Tens of thousands of Baltimore Ravens
fans donned in purple and black cheered, sang and danced during a celebration of their team's Super Bowl victory.
After a ceremony in front of City Hall that featured brief remarks from head coach John Harbaugh, the parade streamed past the Inner Harbor on the way to M&T Stadium. Players rode on a float and in flat-bed trucks and Humvees.
Police estimated more than 200,000 fans took part in the celebration throughout the parade rout and city hall.
Retiring linebacker Ray Lewis
received a position of honor at the end of the procession.
"Baltimore! There is nothing in the world, there is no place on this earth, that is better than Baltimore," Lewis said. "This city, this city, we believed in each other from Day One, from 1996 to now. We believed in each other, Baltimore. If I had to describe our team in one phrase or one paragraph, you all know what it is: ‘No weapon, no weapon, no weapon formed against us shall prosper.'
"This team was destined to go on and win the Super Bowl. I said this was my last ride, and every moment, every time ever time I stepped in this stadium, what I received was pure love. The only way on my last ride to pay Baltimore back for everything you did for me and all the support you gave to me, was to bring back the Lombardi Trophy to Baltimore one more time. I love you, Baltimore. Baltimore! Forever my city. I love you."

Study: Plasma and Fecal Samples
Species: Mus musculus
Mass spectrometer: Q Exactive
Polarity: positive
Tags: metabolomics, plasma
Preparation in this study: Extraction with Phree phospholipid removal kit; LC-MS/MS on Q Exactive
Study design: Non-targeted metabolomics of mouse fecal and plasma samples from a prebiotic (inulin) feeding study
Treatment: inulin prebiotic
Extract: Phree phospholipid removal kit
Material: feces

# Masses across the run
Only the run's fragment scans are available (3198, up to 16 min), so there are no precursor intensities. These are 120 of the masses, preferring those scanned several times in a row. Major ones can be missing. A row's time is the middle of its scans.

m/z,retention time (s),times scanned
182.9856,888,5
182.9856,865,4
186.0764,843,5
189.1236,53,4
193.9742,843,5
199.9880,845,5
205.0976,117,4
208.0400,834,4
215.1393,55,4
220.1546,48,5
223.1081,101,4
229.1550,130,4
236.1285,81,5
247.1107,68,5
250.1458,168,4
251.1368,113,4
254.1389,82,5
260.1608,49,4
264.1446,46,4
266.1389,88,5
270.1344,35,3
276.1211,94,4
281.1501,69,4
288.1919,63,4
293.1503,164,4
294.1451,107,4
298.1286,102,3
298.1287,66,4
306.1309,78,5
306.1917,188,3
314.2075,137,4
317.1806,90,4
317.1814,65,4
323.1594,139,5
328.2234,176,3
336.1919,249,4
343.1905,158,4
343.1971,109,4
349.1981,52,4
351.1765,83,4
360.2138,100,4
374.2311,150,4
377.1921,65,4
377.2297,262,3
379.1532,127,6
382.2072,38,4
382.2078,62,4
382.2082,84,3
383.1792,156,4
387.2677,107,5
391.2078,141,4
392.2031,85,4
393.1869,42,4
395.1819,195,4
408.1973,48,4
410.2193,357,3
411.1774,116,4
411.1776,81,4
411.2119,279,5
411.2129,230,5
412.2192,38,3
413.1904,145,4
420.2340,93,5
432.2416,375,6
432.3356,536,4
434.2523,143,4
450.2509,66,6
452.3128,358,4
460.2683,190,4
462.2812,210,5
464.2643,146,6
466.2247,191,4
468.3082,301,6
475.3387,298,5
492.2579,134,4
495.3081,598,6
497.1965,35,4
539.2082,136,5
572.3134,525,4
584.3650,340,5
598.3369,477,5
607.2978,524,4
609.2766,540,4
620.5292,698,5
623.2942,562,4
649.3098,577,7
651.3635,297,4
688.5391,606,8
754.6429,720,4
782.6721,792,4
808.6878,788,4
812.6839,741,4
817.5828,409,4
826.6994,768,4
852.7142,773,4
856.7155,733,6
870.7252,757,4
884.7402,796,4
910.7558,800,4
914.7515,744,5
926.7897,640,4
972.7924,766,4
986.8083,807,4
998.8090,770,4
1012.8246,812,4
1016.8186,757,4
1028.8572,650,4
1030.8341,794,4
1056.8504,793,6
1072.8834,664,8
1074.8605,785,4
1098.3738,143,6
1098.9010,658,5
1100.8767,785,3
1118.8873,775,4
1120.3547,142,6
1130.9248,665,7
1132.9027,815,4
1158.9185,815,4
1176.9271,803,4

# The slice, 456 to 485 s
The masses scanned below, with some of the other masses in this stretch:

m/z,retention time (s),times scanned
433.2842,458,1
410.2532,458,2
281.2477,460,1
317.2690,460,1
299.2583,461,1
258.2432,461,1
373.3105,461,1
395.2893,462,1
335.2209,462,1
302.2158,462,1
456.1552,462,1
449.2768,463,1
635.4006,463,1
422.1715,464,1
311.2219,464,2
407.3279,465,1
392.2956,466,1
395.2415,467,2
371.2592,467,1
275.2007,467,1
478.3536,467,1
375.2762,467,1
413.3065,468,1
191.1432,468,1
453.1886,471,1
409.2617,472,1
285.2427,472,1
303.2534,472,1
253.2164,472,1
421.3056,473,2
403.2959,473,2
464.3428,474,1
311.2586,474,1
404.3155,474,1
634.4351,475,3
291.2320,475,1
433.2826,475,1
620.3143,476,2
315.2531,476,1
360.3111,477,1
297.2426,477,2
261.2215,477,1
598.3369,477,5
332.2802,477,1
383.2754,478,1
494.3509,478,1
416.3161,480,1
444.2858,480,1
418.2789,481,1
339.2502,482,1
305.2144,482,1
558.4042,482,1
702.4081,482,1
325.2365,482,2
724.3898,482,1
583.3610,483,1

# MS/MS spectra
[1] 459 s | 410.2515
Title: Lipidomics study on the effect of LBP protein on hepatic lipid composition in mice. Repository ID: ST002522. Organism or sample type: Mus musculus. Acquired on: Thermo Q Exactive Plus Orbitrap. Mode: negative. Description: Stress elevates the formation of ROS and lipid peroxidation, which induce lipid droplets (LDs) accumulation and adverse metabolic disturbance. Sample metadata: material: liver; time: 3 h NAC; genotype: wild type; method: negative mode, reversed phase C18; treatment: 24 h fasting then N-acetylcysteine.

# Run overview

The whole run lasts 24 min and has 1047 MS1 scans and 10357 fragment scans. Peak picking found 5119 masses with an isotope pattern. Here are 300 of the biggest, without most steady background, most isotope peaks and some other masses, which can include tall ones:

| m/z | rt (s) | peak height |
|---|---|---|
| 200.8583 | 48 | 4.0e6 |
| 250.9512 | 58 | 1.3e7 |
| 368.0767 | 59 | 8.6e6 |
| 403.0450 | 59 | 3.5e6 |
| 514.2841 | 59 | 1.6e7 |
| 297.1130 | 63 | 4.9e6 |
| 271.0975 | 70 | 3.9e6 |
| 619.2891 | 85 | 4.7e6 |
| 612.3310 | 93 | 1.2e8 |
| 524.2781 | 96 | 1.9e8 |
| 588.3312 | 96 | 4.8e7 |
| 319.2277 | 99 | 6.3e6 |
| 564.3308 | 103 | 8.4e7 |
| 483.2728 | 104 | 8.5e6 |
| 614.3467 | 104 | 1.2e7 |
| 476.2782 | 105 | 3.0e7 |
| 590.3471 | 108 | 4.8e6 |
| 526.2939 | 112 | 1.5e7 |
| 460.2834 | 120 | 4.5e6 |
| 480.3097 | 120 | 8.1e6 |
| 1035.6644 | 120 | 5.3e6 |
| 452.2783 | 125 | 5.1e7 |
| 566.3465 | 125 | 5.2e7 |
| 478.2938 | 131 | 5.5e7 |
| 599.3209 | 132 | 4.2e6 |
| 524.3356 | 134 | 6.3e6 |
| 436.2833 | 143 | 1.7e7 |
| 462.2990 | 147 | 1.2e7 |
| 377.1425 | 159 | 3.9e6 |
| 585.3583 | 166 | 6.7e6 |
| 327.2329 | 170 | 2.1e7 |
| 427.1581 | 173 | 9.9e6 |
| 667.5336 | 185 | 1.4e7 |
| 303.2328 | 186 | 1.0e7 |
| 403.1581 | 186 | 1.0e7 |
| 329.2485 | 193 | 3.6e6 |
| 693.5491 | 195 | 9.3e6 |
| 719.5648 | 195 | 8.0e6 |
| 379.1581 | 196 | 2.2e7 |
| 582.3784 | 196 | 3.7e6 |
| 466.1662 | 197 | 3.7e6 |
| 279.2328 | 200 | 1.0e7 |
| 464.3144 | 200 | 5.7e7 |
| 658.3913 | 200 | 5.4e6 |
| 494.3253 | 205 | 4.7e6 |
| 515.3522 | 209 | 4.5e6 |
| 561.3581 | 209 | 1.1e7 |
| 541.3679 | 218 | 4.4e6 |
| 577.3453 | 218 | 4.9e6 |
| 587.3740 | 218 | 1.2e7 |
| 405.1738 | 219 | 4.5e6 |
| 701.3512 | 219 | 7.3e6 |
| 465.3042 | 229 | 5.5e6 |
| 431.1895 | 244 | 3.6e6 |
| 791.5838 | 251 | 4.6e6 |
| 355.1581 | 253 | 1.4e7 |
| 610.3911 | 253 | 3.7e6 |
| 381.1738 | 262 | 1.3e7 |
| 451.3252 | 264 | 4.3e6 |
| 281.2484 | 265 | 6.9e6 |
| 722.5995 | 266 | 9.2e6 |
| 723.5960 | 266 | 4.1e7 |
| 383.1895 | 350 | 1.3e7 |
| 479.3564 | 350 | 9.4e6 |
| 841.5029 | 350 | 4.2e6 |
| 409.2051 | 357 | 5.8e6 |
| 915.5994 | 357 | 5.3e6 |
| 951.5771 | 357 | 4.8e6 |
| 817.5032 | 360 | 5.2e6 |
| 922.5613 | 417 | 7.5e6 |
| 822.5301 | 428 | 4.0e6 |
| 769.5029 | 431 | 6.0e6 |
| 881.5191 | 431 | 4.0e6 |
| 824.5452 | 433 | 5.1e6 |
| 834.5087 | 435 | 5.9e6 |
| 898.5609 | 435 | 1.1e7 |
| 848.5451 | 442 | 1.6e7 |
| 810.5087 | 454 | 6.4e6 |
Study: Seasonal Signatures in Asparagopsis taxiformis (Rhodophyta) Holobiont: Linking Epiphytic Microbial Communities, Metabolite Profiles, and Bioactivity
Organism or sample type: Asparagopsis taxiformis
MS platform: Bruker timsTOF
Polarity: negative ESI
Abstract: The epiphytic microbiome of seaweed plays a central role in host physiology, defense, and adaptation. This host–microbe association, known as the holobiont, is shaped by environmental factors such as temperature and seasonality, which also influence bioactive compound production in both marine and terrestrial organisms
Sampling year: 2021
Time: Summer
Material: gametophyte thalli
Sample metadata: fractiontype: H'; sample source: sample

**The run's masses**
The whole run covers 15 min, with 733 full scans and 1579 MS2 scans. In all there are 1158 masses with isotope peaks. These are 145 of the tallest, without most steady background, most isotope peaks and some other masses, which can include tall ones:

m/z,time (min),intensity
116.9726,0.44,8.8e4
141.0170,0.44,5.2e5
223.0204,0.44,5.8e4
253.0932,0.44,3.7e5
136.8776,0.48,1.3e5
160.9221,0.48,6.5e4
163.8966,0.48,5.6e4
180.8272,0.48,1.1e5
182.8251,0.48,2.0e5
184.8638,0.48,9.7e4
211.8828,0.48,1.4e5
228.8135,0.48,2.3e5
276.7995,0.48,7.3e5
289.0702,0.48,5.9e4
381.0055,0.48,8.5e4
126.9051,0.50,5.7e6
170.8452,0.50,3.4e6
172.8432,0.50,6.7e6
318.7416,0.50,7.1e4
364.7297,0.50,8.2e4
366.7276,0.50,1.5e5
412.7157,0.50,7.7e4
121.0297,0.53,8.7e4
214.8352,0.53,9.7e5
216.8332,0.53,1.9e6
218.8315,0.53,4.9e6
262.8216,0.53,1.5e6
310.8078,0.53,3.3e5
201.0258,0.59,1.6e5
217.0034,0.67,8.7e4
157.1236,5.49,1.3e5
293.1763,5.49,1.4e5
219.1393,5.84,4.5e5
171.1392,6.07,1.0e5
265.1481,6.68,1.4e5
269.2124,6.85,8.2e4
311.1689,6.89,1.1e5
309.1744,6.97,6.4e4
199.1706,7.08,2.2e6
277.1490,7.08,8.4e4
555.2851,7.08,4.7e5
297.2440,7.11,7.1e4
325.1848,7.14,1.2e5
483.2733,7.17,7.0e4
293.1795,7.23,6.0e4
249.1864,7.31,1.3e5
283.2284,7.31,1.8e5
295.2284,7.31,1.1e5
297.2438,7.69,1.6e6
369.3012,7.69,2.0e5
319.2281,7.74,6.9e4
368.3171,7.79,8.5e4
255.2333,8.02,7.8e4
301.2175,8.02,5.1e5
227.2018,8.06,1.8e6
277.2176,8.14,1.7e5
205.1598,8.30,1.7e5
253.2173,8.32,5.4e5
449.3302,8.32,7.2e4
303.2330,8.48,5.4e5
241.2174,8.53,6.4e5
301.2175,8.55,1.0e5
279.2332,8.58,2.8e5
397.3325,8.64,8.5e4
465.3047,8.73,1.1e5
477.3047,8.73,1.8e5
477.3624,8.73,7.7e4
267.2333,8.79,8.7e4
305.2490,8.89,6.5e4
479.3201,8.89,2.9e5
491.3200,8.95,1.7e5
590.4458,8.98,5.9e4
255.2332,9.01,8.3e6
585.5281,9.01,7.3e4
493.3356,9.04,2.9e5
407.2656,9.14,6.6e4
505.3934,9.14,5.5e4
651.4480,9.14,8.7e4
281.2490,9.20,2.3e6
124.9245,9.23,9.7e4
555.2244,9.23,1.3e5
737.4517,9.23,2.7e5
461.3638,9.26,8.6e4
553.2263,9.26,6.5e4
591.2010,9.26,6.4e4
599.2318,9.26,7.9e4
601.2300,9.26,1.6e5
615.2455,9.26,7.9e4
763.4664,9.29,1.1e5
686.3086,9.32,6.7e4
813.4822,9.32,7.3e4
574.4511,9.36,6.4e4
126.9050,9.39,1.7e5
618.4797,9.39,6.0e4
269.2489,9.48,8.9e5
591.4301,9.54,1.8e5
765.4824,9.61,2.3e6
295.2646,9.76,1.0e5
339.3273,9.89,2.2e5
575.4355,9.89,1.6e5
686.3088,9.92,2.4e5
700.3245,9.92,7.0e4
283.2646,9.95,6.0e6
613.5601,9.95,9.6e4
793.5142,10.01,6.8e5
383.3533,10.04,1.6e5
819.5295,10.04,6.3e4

Quarterback Joe Flacco, who was selected as the MVP of Super Bowl XLVII, professed his devotion to the fan base as well.
"Baltimore, we did it," Flacco later said. "Super Bowl champs, baby. Hey, this is for you guys. Hey, we've been through a lot this year -- a lot of highs, a couple lows. And you guys stood there through it all. Just like you always do.
"You're a special group and we love you. Hey man, it doesn't get any better than this. We appreciate you coming out. This is awesome."
By 12:30 p.m. ET, Baltimore police said the stadium was at capacity and was no longer open to arriving fans. They further suggested for fans that hadn't arrived to stay home and watch the event on television.
Baltimore officials said the event caused massive delays on bus lines and the city's light rail system.They also said many fans broke through the barricades that restricted automobile traffic.
"I don't know how many more times we can do this, bring championships home, before Baltimore loses that chip on its shoulder," Ravens owner Steve Bisciotti told the stadium crowd. "I hope that doesn't happen."
- Sports & Recreation
- American Football
- Baltimore Ravens